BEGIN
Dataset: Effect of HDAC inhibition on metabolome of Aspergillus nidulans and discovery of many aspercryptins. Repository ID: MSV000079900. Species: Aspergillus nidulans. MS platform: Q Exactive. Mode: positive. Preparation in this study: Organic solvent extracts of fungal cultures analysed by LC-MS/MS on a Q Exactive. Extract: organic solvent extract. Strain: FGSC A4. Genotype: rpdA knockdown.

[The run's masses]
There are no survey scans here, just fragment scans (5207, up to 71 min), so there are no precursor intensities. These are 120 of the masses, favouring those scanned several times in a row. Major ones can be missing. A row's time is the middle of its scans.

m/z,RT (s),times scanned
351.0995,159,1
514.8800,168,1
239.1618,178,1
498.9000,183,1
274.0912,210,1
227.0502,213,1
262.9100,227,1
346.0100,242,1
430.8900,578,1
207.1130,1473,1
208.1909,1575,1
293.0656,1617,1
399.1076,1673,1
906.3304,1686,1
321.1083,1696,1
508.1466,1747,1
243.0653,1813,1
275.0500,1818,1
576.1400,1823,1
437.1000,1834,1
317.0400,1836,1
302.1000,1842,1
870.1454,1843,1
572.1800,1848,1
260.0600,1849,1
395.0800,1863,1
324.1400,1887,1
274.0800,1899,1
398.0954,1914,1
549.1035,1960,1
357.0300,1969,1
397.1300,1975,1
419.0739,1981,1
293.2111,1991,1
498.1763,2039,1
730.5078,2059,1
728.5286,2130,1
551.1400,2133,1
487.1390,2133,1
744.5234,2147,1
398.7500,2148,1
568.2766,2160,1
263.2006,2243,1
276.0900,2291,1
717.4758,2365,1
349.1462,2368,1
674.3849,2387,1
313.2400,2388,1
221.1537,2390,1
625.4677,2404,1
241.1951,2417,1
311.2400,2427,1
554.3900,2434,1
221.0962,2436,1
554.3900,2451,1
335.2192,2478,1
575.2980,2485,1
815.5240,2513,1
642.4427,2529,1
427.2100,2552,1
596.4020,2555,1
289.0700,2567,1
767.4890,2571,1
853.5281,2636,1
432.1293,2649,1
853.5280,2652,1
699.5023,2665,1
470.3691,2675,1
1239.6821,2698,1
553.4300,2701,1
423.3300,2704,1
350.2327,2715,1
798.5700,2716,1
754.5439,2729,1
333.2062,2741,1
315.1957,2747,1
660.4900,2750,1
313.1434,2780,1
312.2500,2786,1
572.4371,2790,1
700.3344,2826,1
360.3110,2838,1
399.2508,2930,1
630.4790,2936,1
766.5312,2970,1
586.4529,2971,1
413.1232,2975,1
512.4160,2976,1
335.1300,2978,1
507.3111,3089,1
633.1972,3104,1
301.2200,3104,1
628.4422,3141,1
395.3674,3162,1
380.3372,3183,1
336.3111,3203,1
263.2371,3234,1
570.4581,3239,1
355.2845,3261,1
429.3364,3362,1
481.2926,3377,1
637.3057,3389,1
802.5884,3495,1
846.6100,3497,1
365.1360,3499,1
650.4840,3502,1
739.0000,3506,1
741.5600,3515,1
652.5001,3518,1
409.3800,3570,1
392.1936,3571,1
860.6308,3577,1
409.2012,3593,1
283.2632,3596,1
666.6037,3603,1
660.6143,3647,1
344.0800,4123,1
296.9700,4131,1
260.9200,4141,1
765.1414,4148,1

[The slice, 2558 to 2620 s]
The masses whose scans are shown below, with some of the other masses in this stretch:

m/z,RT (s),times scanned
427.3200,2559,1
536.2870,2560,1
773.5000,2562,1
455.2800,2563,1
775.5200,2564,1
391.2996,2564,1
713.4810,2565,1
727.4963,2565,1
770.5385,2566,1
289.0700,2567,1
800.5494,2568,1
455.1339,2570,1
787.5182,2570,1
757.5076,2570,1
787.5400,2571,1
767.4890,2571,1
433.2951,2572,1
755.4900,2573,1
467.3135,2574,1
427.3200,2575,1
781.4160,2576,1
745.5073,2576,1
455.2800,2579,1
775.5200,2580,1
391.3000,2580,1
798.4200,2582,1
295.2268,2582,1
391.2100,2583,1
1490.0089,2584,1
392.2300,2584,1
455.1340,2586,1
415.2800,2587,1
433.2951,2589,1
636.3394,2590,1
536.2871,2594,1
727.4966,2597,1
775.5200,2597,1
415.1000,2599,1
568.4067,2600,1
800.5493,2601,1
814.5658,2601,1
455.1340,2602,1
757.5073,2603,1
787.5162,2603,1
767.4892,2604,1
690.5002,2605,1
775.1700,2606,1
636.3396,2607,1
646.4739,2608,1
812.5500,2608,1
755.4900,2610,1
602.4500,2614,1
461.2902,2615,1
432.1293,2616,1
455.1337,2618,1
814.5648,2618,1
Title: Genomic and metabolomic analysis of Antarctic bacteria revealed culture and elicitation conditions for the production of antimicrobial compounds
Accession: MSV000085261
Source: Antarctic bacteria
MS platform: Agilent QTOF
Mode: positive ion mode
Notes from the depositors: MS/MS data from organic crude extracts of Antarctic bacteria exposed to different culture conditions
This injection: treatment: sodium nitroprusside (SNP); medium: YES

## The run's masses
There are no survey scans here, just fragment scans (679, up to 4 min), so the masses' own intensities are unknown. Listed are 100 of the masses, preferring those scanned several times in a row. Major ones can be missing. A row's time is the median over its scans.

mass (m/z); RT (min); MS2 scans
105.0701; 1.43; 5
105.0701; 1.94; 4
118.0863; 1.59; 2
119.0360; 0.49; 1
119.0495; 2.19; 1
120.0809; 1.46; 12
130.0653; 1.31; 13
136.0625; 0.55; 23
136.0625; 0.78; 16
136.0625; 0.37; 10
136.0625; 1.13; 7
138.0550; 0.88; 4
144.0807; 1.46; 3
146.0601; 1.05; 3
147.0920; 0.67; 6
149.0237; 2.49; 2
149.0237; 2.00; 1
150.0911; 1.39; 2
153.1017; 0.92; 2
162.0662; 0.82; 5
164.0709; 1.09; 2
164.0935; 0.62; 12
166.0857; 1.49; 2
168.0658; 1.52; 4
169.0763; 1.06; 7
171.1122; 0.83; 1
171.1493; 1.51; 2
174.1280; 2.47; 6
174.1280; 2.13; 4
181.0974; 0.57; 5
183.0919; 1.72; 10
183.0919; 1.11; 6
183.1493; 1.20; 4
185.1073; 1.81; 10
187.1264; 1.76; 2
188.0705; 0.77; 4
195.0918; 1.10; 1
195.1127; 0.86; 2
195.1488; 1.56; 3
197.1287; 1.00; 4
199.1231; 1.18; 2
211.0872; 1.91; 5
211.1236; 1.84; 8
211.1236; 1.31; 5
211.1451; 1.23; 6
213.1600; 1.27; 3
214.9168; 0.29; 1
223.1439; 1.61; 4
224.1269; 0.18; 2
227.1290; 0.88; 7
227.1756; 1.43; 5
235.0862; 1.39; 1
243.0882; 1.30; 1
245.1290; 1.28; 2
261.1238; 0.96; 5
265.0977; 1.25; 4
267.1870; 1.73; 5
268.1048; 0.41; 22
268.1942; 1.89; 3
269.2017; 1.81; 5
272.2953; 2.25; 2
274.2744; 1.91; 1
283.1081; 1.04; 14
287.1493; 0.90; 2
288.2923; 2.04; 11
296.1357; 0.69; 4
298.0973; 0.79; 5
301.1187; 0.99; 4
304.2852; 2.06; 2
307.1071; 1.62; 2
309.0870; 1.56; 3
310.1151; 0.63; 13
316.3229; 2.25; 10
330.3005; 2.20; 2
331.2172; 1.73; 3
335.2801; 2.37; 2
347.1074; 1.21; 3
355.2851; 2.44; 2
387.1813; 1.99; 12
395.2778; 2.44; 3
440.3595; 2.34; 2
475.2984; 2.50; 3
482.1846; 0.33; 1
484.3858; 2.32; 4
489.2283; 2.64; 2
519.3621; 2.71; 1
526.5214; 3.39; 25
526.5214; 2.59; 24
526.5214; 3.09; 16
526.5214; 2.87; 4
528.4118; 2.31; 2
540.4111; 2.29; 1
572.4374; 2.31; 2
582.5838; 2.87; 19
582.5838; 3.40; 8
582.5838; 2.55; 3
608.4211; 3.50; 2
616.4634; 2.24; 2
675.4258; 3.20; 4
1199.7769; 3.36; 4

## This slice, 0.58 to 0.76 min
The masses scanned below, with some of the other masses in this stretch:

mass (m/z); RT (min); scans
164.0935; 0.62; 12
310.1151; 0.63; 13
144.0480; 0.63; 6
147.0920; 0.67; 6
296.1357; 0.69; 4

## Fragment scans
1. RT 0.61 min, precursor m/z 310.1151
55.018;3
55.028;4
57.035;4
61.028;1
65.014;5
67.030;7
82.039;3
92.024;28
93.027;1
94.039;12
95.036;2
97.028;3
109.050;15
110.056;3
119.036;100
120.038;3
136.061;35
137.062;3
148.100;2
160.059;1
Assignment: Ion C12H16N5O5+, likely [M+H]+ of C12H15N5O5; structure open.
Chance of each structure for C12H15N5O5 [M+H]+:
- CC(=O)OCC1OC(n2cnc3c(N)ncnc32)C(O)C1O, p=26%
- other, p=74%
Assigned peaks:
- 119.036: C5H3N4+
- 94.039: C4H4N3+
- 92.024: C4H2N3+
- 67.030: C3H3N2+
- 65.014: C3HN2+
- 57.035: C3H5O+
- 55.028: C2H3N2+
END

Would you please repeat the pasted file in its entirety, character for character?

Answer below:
Dataset: Effect of HDAC inhibition on metabolome of Aspergillus nidulans and discovery of many aspercryptins. Repository ID: MSV000079900. Species: Aspergillus nidulans. MS platform: Q Exactive. Mode: positive. Preparation in this study: Organic solvent extracts of fungal cultures analysed by LC-MS/MS on a Q Exactive. Extract: organic solvent extract. Strain: FGSC A4. Genotype: rpdA knockdown.

[The run's masses]
There are no survey scans here, just fragment scans (5207, up to 71 min), so there are no precursor intensities. These are 120 of the masses, favouring those scanned several times in a row. Major ones can be missing. A row's time is the middle of its scans.

m/z,RT (s),times scanned
351.0995,159,1
514.8800,168,1
239.1618,178,1
498.9000,183,1
274.0912,210,1
227.0502,213,1
262.9100,227,1
346.0100,242,1
430.8900,578,1
207.1130,1473,1
208.1909,1575,1
293.0656,1617,1
399.1076,1673,1
906.3304,1686,1
321.1083,1696,1
508.1466,1747,1
243.0653,1813,1
275.0500,1818,1
576.1400,1823,1
437.1000,1834,1
317.0400,1836,1
302.1000,1842,1
870.1454,1843,1
572.1800,1848,1
260.0600,1849,1
395.0800,1863,1
324.1400,1887,1
274.0800,1899,1
398.0954,1914,1
549.1035,1960,1
357.0300,1969,1
397.1300,1975,1
419.0739,1981,1
293.2111,1991,1
498.1763,2039,1
730.5078,2059,1
728.5286,2130,1
551.1400,2133,1
487.1390,2133,1
744.5234,2147,1
398.7500,2148,1
568.2766,2160,1
263.2006,2243,1
276.0900,2291,1
717.4758,2365,1
349.1462,2368,1
674.3849,2387,1
313.2400,2388,1
221.1537,2390,1
625.4677,2404,1
241.1951,2417,1
311.2400,2427,1
554.3900,2434,1
221.0962,2436,1
554.3900,2451,1
335.2192,2478,1
575.2980,2485,1
815.5240,2513,1
642.4427,2529,1
427.2100,2552,1
596.4020,2555,1
289.0700,2567,1
767.4890,2571,1
853.5281,2636,1
432.1293,2649,1
853.5280,2652,1
699.5023,2665,1
470.3691,2675,1
1239.6821,2698,1
553.4300,2701,1
423.3300,2704,1
350.2327,2715,1
798.5700,2716,1
754.5439,2729,1
333.2062,2741,1
315.1957,2747,1
660.4900,2750,1
313.1434,2780,1
312.2500,2786,1
572.4371,2790,1
700.3344,2826,1
360.3110,2838,1
399.2508,2930,1
630.4790,2936,1
766.5312,2970,1
586.4529,2971,1
413.1232,2975,1
512.4160,2976,1
335.1300,2978,1
507.3111,3089,1
633.1972,3104,1
301.2200,3104,1
628.4422,3141,1
395.3674,3162,1
380.3372,3183,1
336.3111,3203,1
263.2371,3234,1
570.4581,3239,1
355.2845,3261,1
429.3364,3362,1
481.2926,3377,1
637.3057,3389,1
802.5884,3495,1
846.6100,3497,1
365.1360,3499,1
650.4840,3502,1
739.0000,3506,1
741.5600,3515,1
652.5001,3518,1
409.3800,3570,1
392.1936,3571,1
860.6308,3577,1
409.2012,3593,1
283.2632,3596,1
666.6037,3603,1
660.6143,3647,1
344.0800,4123,1
296.9700,4131,1
260.9200,4141,1
765.1414,4148,1

[The slice, 2558 to 2620 s]
The masses whose scans are shown below, with some of the other masses in this stretch:

m/z,RT (s),times scanned
427.3200,2559,1
536.2870,2560,1
773.5000,2562,1
455.2800,2563,1
775.5200,2564,1
391.2996,2564,1
713.4810,2565,1
727.4963,2565,1
770.5385,2566,1
289.0700,2567,1
800.5494,2568,1
455.1339,2570,1
787.5182,2570,1
757.5076,2570,1
787.5400,2571,1
767.4890,2571,1
433.2951,2572,1
755.4900,2573,1
467.3135,2574,1
427.3200,2575,1
781.4160,2576,1
745.5073,2576,1
455.2800,2579,1
775.5200,2580,1
391.3000,2580,1
798.4200,2582,1
295.2268,2582,1
391.2100,2583,1
1490.0089,2584,1
392.2300,2584,1
455.1340,2586,1
415.2800,2587,1
433.2951,2589,1
636.3394,2590,1
536.2871,2594,1
727.4966,2597,1
775.5200,2597,1
415.1000,2599,1
568.4067,2600,1
800.5493,2601,1
814.5658,2601,1
455.1340,2602,1
757.5073,2603,1
787.5162,2603,1
767.4892,2604,1
690.5002,2605,1
775.1700,2606,1
636.3396,2607,1
646.4739,2608,1
812.5500,2608,1
755.4900,2610,1
602.4500,2614,1
461.2902,2615,1
432.1293,2616,1
455.1337,2618,1
814.5648,2618,1
Title: Genomic and metabolomic analysis of Antarctic bacteria revealed culture and elicitation conditions for the production of antimicrobial compounds
Accession: MSV000085261
Source: Antarctic bacteria
MS platform: Agilent QTOF
Mode: positive ion mode
Notes from the depositors: MS/MS data from organic crude extracts of Antarctic bacteria exposed to different culture conditions
This injection: treatment: sodium nitroprusside (SNP); medium: YES

## The run's masses
There are no survey scans here, just fragment scans (679, up to 4 min), so the masses' own intensities are unknown. Listed are 100 of the masses, preferring those scanned several times in a row. Major ones can be missing. A row's time is the median over its scans.

mass (m/z); RT (min); MS2 scans
105.0701; 1.43; 5
105.0701; 1.94; 4
118.0863; 1.59; 2
119.0360; 0.49; 1
119.0495; 2.19; 1
120.0809; 1.46; 12
130.0653; 1.31; 13
136.0625; 0.55; 23
136.0625; 0.78; 16
136.0625; 0.37; 10
136.0625; 1.13; 7
138.0550; 0.88; 4
144.0807; 1.46; 3
146.0601; 1.05; 3
147.0920; 0.67; 6
149.0237; 2.49; 2
149.0237; 2.00; 1
150.0911; 1.39; 2
153.1017; 0.92; 2
162.0662; 0.82; 5
164.0709; 1.09; 2
164.0935; 0.62; 12
166.0857; 1.49; 2
168.0658; 1.52; 4
169.0763; 1.06; 7
171.1122; 0.83; 1
171.1493; 1.51; 2
174.1280; 2.47; 6
174.1280; 2.13; 4
181.0974; 0.57; 5
183.0919; 1.72; 10
183.0919; 1.11; 6
183.1493; 1.20; 4
185.1073; 1.81; 10
187.1264; 1.76; 2
188.0705; 0.77; 4
195.0918; 1.10; 1
195.1127; 0.86; 2
195.1488; 1.56; 3
197.1287; 1.00; 4
199.1231; 1.18; 2
211.0872; 1.91; 5
211.1236; 1.84; 8
211.1236; 1.31; 5
211.1451; 1.23; 6
213.1600; 1.27; 3
214.9168; 0.29; 1
223.1439; 1.61; 4
224.1269; 0.18; 2
227.1290; 0.88; 7
227.1756; 1.43; 5
235.0862; 1.39; 1
243.0882; 1.30; 1
245.1290; 1.28; 2
261.1238; 0.96; 5
265.0977; 1.25; 4
267.1870; 1.73; 5
268.1048; 0.41; 22
268.1942; 1.89; 3
269.2017; 1.81; 5
272.2953; 2.25; 2
274.2744; 1.91; 1
283.1081; 1.04; 14
287.1493; 0.90; 2
288.2923; 2.04; 11
296.1357; 0.69; 4
298.0973; 0.79; 5
301.1187; 0.99; 4
304.2852; 2.06; 2
307.1071; 1.62; 2
309.0870; 1.56; 3
310.1151; 0.63; 13
316.3229; 2.25; 10
330.3005; 2.20; 2
331.2172; 1.73; 3
335.2801; 2.37; 2
347.1074; 1.21; 3
355.2851; 2.44; 2
387.1813; 1.99; 12
395.2778; 2.44; 3
440.3595; 2.34; 2
475.2984; 2.50; 3
482.1846; 0.33; 1
484.3858; 2.32; 4
489.2283; 2.64; 2
519.3621; 2.71; 1
526.5214; 3.39; 25
526.5214; 2.59; 24
526.5214; 3.09; 16
526.5214; 2.87; 4
528.4118; 2.31; 2
540.4111; 2.29; 1
572.4374; 2.31; 2
582.5838; 2.87; 19
582.5838; 3.40; 8
582.5838; 2.55; 3
608.4211; 3.50; 2
616.4634; 2.24; 2
675.4258; 3.20; 4
1199.7769; 3.36; 4

## This slice, 0.58 to 0.76 min
The masses scanned below, with some of the other masses in this stretch:

mass (m/z); RT (min); scans
164.0935; 0.62; 12
310.1151; 0.63; 13
144.0480; 0.63; 6
147.0920; 0.67; 6
296.1357; 0.69; 4

## Fragment scans
1. RT 0.61 min, precursor m/z 310.1151
55.018;3
55.028;4
57.035;4
61.028;1
65.014;5
67.030;7
82.039;3
92.024;28
93.027;1
94.039;12
95.036;2
97.028;3
109.050;15
110.056;3
119.036;100
120.038;3
136.061;35
137.062;3
148.100;2
160.059;1
Assignment: Ion C12H16N5O5+, likely [M+H]+ of C12H15N5O5; structure open.
Chance of each structure for C12H15N5O5 [M+H]+:
- CC(=O)OCC1OC(n2cnc3c(N)ncnc32)C(O)C1O, p=26%
- other, p=74%
Assigned peaks:
- 119.036: C5H3N4+
- 94.039: C4H4N3+
- 92.024: C4H2N3+
- 67.030: C3H3N2+
- 65.014: C3HN2+
- 57.035: C3H5O+
- 55.028: C2H3N2+